Oil & Gas Exploration and Production (Robertson) – APC, OXY, PXD|
The implementation of Chinese tariffs could cause a widening in the Brent-WTI spread that would impact E&P margins differently based on international production exposure. We estimate that the cash flows of APA and MUR maintain the highest sensitivity to Brent prices while HES offers the most leverage to domestic, WTI realizations. We see the need for crude and natural gas exports to maintain an upward trend to support E&P production growth as producers will likely need to find alternate buyers. We favor COP and OXY as defensive names for investors fearing a global recession from tariffs as well as APC and WLL for investors who believe tariffs will not be a material headwind to crude prices. Mexican demand remains a cornerstone of the demand growth outlook for natural gas, but we do not expect this trade relationship to be impacted in the near term.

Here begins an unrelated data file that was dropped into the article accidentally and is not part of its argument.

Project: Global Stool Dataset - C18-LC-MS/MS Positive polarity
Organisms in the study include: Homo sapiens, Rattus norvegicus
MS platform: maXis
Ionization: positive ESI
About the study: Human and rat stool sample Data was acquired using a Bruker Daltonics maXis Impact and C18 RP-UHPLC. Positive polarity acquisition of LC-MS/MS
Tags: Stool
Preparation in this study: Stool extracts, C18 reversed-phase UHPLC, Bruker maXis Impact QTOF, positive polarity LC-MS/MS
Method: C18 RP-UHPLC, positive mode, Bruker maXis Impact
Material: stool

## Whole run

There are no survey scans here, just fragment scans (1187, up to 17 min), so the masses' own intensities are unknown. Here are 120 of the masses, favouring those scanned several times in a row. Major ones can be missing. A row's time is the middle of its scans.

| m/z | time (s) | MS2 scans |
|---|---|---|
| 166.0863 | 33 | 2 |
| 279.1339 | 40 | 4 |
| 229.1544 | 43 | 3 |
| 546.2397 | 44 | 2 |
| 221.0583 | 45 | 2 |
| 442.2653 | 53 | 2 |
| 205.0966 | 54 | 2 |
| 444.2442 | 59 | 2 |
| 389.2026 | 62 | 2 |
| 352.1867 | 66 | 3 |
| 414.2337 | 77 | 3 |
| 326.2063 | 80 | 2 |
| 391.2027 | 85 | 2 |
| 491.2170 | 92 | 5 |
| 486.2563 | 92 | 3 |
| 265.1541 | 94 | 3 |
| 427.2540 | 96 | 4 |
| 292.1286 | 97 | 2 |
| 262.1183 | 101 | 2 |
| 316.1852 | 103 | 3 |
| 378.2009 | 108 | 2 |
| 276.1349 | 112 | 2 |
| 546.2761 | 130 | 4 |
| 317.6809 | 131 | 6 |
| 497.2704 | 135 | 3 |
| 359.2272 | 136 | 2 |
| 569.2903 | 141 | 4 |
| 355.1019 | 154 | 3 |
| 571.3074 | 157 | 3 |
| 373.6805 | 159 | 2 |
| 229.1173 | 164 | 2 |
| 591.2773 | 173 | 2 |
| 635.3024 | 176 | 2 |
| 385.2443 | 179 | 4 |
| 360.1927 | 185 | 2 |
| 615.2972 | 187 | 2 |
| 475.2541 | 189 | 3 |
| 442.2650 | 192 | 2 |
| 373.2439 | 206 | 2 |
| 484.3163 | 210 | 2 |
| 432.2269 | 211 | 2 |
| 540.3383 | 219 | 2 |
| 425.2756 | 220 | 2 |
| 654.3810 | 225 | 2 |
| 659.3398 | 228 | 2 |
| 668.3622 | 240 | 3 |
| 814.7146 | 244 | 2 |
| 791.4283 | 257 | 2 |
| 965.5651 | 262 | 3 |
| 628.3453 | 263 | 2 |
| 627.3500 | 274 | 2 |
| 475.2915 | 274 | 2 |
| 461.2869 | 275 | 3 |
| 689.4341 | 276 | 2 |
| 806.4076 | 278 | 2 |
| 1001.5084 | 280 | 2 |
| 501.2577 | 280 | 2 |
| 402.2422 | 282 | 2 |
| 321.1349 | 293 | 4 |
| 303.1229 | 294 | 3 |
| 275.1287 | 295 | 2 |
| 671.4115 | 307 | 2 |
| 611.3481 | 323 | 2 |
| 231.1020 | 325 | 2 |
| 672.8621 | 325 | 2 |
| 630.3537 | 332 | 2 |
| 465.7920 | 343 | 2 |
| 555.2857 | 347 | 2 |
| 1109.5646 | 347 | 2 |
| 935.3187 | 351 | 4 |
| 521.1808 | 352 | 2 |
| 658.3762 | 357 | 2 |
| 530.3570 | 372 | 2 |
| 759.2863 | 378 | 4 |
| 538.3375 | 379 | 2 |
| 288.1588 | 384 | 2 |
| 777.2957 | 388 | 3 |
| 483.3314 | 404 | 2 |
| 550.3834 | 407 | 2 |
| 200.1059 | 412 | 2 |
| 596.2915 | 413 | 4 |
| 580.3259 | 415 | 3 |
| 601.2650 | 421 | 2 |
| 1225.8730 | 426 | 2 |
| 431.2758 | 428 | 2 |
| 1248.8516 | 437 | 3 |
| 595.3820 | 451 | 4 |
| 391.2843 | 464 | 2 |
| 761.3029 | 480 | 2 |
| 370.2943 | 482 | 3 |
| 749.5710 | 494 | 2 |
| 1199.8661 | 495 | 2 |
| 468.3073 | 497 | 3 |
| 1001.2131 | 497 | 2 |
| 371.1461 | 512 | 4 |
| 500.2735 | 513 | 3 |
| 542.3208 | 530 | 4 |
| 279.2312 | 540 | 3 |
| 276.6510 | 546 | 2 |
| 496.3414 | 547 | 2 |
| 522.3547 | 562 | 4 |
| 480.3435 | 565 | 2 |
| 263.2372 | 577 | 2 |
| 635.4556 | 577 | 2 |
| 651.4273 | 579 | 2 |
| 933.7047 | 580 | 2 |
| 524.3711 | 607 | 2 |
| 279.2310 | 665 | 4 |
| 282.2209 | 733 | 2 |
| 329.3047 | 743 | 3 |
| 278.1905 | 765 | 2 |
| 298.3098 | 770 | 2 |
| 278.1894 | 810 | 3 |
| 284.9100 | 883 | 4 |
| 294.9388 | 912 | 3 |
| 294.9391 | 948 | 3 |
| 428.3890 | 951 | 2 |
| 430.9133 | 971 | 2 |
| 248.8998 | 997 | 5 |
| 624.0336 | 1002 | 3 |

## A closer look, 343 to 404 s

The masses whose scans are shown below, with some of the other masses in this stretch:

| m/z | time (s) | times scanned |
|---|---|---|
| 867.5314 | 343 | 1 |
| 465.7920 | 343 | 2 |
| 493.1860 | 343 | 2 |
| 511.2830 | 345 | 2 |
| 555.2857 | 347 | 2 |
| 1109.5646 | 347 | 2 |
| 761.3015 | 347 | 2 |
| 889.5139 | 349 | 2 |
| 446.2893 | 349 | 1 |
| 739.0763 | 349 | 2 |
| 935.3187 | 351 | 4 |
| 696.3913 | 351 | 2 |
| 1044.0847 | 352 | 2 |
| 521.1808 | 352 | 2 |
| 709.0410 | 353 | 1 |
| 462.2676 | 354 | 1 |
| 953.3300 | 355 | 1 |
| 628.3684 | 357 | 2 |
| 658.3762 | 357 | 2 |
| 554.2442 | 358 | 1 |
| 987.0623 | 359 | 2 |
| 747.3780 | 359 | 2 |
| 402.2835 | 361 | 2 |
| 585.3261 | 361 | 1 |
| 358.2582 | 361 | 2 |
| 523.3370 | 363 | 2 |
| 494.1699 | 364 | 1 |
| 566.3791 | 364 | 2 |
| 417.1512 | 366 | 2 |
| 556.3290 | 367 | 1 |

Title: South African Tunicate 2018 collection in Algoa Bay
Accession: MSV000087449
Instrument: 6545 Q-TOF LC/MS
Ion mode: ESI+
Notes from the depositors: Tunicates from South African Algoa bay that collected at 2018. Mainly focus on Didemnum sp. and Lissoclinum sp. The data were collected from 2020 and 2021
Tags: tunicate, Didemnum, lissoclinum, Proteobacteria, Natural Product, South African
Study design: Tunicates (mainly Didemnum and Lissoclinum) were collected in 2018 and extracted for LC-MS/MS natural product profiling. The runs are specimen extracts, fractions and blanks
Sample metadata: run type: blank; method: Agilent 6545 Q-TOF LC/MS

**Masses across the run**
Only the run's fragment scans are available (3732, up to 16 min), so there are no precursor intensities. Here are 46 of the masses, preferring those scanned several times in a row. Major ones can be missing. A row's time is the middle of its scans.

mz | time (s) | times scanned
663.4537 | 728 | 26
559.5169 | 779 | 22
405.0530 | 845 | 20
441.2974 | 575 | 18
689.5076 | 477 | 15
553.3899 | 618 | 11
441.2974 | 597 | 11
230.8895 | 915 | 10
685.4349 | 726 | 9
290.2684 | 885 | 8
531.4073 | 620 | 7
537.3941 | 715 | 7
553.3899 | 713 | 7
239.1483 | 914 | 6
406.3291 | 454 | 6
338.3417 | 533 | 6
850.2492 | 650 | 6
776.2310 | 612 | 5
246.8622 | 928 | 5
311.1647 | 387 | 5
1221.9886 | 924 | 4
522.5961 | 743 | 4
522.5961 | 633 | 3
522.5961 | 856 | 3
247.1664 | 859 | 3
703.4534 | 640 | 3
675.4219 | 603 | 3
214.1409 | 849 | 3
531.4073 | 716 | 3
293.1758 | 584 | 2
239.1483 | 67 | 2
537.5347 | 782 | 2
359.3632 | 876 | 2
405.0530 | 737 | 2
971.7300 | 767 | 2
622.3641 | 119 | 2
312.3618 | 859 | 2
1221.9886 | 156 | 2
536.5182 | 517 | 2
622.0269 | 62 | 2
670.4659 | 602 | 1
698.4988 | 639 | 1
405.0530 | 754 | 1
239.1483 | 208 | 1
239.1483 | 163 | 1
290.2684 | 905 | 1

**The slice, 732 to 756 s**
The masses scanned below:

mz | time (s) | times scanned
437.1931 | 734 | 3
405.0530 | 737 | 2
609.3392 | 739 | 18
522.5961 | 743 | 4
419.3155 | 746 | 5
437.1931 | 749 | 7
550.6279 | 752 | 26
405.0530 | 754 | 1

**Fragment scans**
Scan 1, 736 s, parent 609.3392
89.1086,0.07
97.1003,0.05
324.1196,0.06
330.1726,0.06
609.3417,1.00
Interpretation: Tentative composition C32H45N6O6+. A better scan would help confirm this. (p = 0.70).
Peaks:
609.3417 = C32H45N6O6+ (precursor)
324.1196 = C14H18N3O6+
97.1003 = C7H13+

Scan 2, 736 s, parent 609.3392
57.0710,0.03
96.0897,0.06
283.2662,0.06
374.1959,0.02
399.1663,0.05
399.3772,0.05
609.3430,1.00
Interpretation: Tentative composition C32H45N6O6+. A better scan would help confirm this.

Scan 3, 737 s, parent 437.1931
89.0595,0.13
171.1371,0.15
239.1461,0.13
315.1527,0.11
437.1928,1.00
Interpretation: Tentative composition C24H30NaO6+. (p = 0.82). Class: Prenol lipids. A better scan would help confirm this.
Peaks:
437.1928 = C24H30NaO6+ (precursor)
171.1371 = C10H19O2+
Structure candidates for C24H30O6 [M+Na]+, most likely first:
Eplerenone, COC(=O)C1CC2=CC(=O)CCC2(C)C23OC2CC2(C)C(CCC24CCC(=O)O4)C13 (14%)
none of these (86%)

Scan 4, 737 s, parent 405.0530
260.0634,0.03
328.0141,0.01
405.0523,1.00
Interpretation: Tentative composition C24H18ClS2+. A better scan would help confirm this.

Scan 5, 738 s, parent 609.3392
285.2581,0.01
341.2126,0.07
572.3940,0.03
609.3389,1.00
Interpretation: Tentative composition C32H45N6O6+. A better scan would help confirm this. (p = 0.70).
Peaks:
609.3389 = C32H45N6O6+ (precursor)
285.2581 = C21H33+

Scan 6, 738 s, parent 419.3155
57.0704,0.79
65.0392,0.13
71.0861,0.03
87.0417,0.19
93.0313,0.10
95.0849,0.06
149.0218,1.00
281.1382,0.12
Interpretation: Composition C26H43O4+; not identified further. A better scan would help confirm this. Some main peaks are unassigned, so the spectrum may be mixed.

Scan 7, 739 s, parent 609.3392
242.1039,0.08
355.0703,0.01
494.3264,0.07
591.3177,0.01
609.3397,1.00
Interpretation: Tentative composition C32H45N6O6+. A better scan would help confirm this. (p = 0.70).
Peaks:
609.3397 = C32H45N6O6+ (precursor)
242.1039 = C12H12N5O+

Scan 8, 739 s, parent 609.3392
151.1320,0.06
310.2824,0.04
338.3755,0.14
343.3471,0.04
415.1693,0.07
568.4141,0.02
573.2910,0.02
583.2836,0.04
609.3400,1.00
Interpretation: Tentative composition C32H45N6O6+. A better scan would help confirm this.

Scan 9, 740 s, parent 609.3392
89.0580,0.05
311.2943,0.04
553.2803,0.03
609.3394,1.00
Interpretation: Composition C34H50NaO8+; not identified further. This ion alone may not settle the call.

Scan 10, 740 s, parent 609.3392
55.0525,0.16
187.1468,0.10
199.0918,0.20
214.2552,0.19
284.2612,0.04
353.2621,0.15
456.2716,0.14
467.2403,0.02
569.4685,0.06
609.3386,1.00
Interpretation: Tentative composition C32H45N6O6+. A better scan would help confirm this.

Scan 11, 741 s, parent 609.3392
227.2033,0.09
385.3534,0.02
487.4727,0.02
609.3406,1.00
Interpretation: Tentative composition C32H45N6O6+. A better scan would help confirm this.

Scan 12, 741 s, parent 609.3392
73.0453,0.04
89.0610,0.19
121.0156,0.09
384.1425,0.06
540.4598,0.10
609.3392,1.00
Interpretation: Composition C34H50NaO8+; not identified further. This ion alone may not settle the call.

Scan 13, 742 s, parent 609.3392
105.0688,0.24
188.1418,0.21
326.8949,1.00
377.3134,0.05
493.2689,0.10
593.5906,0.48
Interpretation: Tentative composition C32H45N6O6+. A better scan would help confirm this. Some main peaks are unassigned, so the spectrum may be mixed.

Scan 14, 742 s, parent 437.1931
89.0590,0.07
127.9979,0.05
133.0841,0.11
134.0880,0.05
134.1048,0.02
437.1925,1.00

Medical Devices (Jennings) – ABT, JNJ, MDT
The fallout from the ongoing tariff proposals should be modest for our eight large-cap multinational medical device companies under coverage. We attribute the limited impact in part to AdvaMed, a Washington, D.C.-based group that lobbies on behalf of the industry. Our checks suggest that AdvaMed is not overly concerned with the North America tariff proposals – these do not address medical devices – and instead continues to focus its lobbying efforts on China. The group has made some headway with the China tariffs, having gotten more than 20 medical device products removed from the tariff list so far. The devices and device categories that remain subject to China tariffs in a meaningful way mostly involve capital equipment used for medical imaging, a product type that falls outside of our current research coverage universe.
Life Science Tools & Diagnostics (Schenkel)